From Huffington Post:
At a private meeting of conservatives in Cleveland this summer, Donald Trump’s senior economic adviser, Stephen Moore, said the candidate planned to pay for his costly proposals by eliminating the departments of Commerce, Energy and Education; lifting all restrictions on mining, drilling and fracking; ending Temporary Assistance for Needy Families programs, and offering rust-belt factory workers new jobs on oil rigs and steel mills.
Speaking at the private summer meeting of the Council for National Policy (CNP), a secretive group of powerful conservatives, Moore, a senior fellow at the conservative Heritage Foundation, also described how Alabama Republican Sen. Jeff Sessions had “infiltrated” Trump’s campaign operation, and how Moore and other supply-side economists were working hard to get Trump to be more supportive of free trade…
Personally, I don’t see Trump as in opposition to free trade – I just see him as reasonably suspicious of trade deals which do always seem to work out to higher profits for American corporations and lower employment rates for American citizens. My views are long known on this – I believe in Freedom Trade…free trade with free, democratic nations which having a free press can ensure against cheating (not perfectly, of course, but much better than China’s tyrannical regime allows).
Also long known is my view that we must reduce the size of government and not so much because of government power, but because the way Big Government works out to be a gigantic subsidy machine for the left. The smaller the government, the less money the left has to pursue it’s Progressive goals (and, of course, less chance for Progressives to use government to oppress us). But I’m doubtful of fighting on the hill of the Department of Education right out the gate – that is too easily painted as being “against education”, even though it is nothing of the sort. Now, someone willing to vigorously attack on the issue can, correctly, make out the case that the Department of Education has been directly destructive of education in the United States, but I still wonder at the wisdom of picking that fight right away. On the other hand, picking a fight where you actually are trying to reduce the size of government is a fight worth having – and I note, with great care, that Trump would be the first Presidential candidate since Reagan arguing for a reduction in the size of government – and he’s already staked out a position of protecting Social Security come what may, so the Democrats can’t really use the charge of “Trump wants to starve seniors” with any great effect.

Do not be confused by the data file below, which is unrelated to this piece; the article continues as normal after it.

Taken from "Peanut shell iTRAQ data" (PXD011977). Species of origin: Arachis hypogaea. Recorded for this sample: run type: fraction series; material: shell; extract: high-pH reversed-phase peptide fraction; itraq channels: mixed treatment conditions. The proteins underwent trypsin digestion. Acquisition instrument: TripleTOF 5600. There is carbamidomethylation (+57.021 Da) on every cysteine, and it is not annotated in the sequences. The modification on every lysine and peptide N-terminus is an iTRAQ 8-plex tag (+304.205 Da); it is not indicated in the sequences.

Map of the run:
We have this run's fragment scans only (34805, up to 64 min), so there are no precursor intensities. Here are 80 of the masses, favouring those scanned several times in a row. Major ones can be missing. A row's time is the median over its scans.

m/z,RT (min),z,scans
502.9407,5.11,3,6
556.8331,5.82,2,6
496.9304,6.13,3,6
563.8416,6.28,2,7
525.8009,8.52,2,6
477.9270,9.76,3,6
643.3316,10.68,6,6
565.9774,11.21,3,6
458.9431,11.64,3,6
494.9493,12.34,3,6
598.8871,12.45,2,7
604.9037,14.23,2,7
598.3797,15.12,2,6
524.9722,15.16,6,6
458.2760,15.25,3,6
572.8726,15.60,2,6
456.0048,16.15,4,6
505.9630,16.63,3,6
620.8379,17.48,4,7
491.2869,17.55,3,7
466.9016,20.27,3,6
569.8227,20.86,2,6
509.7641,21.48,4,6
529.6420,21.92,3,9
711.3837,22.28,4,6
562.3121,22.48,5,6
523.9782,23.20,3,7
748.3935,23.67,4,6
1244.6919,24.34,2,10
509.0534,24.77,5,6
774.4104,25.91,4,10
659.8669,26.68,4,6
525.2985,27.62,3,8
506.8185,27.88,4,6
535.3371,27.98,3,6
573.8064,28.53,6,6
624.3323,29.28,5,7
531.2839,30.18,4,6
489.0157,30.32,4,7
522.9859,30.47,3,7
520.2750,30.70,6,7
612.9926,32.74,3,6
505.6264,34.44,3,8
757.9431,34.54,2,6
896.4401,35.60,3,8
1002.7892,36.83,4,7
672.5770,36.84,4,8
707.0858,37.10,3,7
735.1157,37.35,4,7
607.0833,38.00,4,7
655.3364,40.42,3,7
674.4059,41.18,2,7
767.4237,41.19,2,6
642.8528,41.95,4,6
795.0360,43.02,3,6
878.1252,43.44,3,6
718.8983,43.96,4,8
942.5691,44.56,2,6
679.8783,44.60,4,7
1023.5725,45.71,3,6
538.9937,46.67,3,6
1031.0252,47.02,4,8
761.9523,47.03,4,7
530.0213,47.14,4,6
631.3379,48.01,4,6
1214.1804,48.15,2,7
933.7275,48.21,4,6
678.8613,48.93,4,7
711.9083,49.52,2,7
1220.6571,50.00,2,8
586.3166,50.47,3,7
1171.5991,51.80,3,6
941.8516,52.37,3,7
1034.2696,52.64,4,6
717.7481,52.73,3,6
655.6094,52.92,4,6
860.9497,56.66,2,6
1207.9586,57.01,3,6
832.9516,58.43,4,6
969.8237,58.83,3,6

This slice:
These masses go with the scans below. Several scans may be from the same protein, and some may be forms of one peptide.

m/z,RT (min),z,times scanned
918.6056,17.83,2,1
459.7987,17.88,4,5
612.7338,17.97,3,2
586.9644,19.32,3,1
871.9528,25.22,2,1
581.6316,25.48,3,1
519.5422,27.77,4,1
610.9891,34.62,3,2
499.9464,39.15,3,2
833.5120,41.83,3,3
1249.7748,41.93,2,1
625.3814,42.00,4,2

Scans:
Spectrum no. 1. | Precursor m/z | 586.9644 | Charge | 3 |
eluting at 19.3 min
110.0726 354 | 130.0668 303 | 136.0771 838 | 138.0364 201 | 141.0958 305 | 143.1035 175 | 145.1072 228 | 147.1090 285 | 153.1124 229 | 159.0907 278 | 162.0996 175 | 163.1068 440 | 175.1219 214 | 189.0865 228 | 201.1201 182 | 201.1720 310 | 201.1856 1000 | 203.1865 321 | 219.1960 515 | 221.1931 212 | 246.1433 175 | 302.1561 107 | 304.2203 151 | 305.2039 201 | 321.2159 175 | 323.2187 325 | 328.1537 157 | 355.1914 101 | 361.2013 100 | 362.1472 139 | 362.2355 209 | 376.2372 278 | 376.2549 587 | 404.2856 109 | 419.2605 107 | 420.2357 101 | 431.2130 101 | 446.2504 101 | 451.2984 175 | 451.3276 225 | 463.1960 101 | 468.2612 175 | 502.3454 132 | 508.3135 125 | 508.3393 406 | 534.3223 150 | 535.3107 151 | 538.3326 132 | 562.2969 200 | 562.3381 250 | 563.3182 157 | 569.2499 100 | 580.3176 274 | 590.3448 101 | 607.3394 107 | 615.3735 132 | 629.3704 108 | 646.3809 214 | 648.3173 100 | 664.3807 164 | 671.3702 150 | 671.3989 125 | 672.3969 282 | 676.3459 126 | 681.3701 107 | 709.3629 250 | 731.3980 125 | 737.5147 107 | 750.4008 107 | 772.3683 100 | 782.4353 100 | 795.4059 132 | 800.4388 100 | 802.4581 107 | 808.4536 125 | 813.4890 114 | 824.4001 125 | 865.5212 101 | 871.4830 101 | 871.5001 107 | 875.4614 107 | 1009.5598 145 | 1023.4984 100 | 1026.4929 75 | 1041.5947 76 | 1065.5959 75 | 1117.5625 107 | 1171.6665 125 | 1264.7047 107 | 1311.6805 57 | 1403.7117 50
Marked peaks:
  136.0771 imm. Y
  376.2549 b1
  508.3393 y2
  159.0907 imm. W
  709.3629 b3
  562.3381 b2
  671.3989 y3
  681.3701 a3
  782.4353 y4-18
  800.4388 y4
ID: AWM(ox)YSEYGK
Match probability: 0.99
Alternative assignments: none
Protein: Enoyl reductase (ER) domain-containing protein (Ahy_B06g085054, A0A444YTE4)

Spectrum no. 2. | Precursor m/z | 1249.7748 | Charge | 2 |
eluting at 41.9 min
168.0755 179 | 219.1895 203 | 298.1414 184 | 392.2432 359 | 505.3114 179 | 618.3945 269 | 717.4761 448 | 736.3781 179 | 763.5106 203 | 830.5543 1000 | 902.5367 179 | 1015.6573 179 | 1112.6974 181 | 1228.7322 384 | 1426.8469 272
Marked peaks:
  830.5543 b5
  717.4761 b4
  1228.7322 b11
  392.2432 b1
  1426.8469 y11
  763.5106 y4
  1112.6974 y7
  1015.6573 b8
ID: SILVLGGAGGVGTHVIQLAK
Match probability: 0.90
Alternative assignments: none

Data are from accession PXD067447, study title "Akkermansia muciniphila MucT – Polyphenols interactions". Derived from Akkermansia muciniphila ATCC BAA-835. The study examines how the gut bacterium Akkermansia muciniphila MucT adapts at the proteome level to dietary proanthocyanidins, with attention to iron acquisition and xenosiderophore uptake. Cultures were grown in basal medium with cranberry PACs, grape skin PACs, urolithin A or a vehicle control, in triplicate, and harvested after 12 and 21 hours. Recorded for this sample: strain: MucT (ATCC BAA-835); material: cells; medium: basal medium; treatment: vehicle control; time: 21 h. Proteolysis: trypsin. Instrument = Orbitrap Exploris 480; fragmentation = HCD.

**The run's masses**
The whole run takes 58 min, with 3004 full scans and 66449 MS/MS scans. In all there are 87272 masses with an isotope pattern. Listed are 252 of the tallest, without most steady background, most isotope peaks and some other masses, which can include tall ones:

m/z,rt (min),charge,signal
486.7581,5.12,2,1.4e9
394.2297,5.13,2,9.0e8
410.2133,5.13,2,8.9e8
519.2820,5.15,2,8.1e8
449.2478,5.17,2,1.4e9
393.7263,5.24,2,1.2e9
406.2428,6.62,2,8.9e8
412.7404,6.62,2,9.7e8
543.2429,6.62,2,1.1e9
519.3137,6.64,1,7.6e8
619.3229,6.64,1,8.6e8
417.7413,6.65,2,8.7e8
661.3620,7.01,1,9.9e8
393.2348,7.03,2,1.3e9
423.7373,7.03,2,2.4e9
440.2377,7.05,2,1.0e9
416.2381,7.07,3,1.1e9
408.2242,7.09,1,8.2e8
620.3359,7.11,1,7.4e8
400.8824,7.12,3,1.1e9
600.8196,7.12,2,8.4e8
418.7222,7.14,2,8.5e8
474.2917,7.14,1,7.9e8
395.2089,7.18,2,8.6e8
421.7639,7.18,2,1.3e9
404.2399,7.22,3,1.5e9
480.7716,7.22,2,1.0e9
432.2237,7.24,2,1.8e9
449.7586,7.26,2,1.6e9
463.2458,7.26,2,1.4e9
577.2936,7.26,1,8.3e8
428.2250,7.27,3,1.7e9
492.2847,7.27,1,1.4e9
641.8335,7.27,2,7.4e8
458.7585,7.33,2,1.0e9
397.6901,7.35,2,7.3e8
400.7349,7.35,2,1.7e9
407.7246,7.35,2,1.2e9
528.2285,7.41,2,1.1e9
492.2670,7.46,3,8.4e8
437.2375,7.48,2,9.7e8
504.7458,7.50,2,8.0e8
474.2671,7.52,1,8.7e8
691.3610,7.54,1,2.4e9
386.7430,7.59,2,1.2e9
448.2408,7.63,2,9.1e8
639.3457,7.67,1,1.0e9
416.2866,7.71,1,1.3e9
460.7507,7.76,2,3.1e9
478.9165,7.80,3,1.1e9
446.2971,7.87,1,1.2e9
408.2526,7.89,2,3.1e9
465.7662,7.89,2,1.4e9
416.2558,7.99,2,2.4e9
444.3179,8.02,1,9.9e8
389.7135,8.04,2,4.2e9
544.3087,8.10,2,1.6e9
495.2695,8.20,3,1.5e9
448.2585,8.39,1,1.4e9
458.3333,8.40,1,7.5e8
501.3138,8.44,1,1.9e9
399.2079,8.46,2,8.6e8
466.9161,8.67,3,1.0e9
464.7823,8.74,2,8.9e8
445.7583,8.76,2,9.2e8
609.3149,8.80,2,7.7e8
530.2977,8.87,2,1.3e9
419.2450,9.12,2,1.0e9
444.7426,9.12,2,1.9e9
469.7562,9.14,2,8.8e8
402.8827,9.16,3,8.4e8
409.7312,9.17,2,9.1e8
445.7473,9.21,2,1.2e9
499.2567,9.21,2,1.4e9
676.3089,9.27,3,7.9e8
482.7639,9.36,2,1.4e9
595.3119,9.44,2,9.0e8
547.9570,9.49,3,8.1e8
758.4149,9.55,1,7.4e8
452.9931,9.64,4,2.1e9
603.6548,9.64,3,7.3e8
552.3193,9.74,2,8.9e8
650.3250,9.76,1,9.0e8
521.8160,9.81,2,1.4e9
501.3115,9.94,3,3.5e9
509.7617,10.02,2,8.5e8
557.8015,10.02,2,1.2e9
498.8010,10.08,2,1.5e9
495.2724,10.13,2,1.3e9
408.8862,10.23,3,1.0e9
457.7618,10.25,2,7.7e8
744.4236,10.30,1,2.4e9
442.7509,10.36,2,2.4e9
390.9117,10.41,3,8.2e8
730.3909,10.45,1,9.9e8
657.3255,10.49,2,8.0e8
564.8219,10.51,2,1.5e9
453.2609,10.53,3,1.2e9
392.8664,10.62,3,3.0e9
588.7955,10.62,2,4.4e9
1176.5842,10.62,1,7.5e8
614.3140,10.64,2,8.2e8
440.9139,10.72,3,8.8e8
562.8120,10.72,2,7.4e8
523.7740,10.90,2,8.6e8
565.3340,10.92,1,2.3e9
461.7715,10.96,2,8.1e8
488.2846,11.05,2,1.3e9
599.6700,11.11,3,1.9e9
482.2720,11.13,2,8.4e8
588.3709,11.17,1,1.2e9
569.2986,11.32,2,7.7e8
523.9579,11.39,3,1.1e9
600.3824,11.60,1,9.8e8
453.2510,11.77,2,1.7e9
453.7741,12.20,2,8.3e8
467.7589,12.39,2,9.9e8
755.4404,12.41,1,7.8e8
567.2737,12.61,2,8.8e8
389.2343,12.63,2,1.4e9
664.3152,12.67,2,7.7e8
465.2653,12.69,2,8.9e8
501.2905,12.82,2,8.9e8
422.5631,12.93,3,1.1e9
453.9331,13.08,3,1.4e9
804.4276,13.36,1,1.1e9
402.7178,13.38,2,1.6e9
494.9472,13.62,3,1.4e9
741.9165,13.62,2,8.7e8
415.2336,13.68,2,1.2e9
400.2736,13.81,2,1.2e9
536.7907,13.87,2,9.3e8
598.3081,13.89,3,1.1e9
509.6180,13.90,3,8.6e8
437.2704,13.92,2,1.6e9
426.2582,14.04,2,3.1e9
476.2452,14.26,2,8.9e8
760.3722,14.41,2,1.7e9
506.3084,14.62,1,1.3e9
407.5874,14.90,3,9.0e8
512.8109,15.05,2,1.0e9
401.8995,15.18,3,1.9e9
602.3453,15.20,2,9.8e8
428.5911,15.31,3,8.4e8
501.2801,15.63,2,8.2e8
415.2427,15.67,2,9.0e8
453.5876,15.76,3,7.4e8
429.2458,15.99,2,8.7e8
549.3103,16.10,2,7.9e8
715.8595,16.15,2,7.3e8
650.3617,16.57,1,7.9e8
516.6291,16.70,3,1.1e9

Now, I don’t know how true this all is, nor how committed Trump is to it…but if it is true, it is a political earthquake.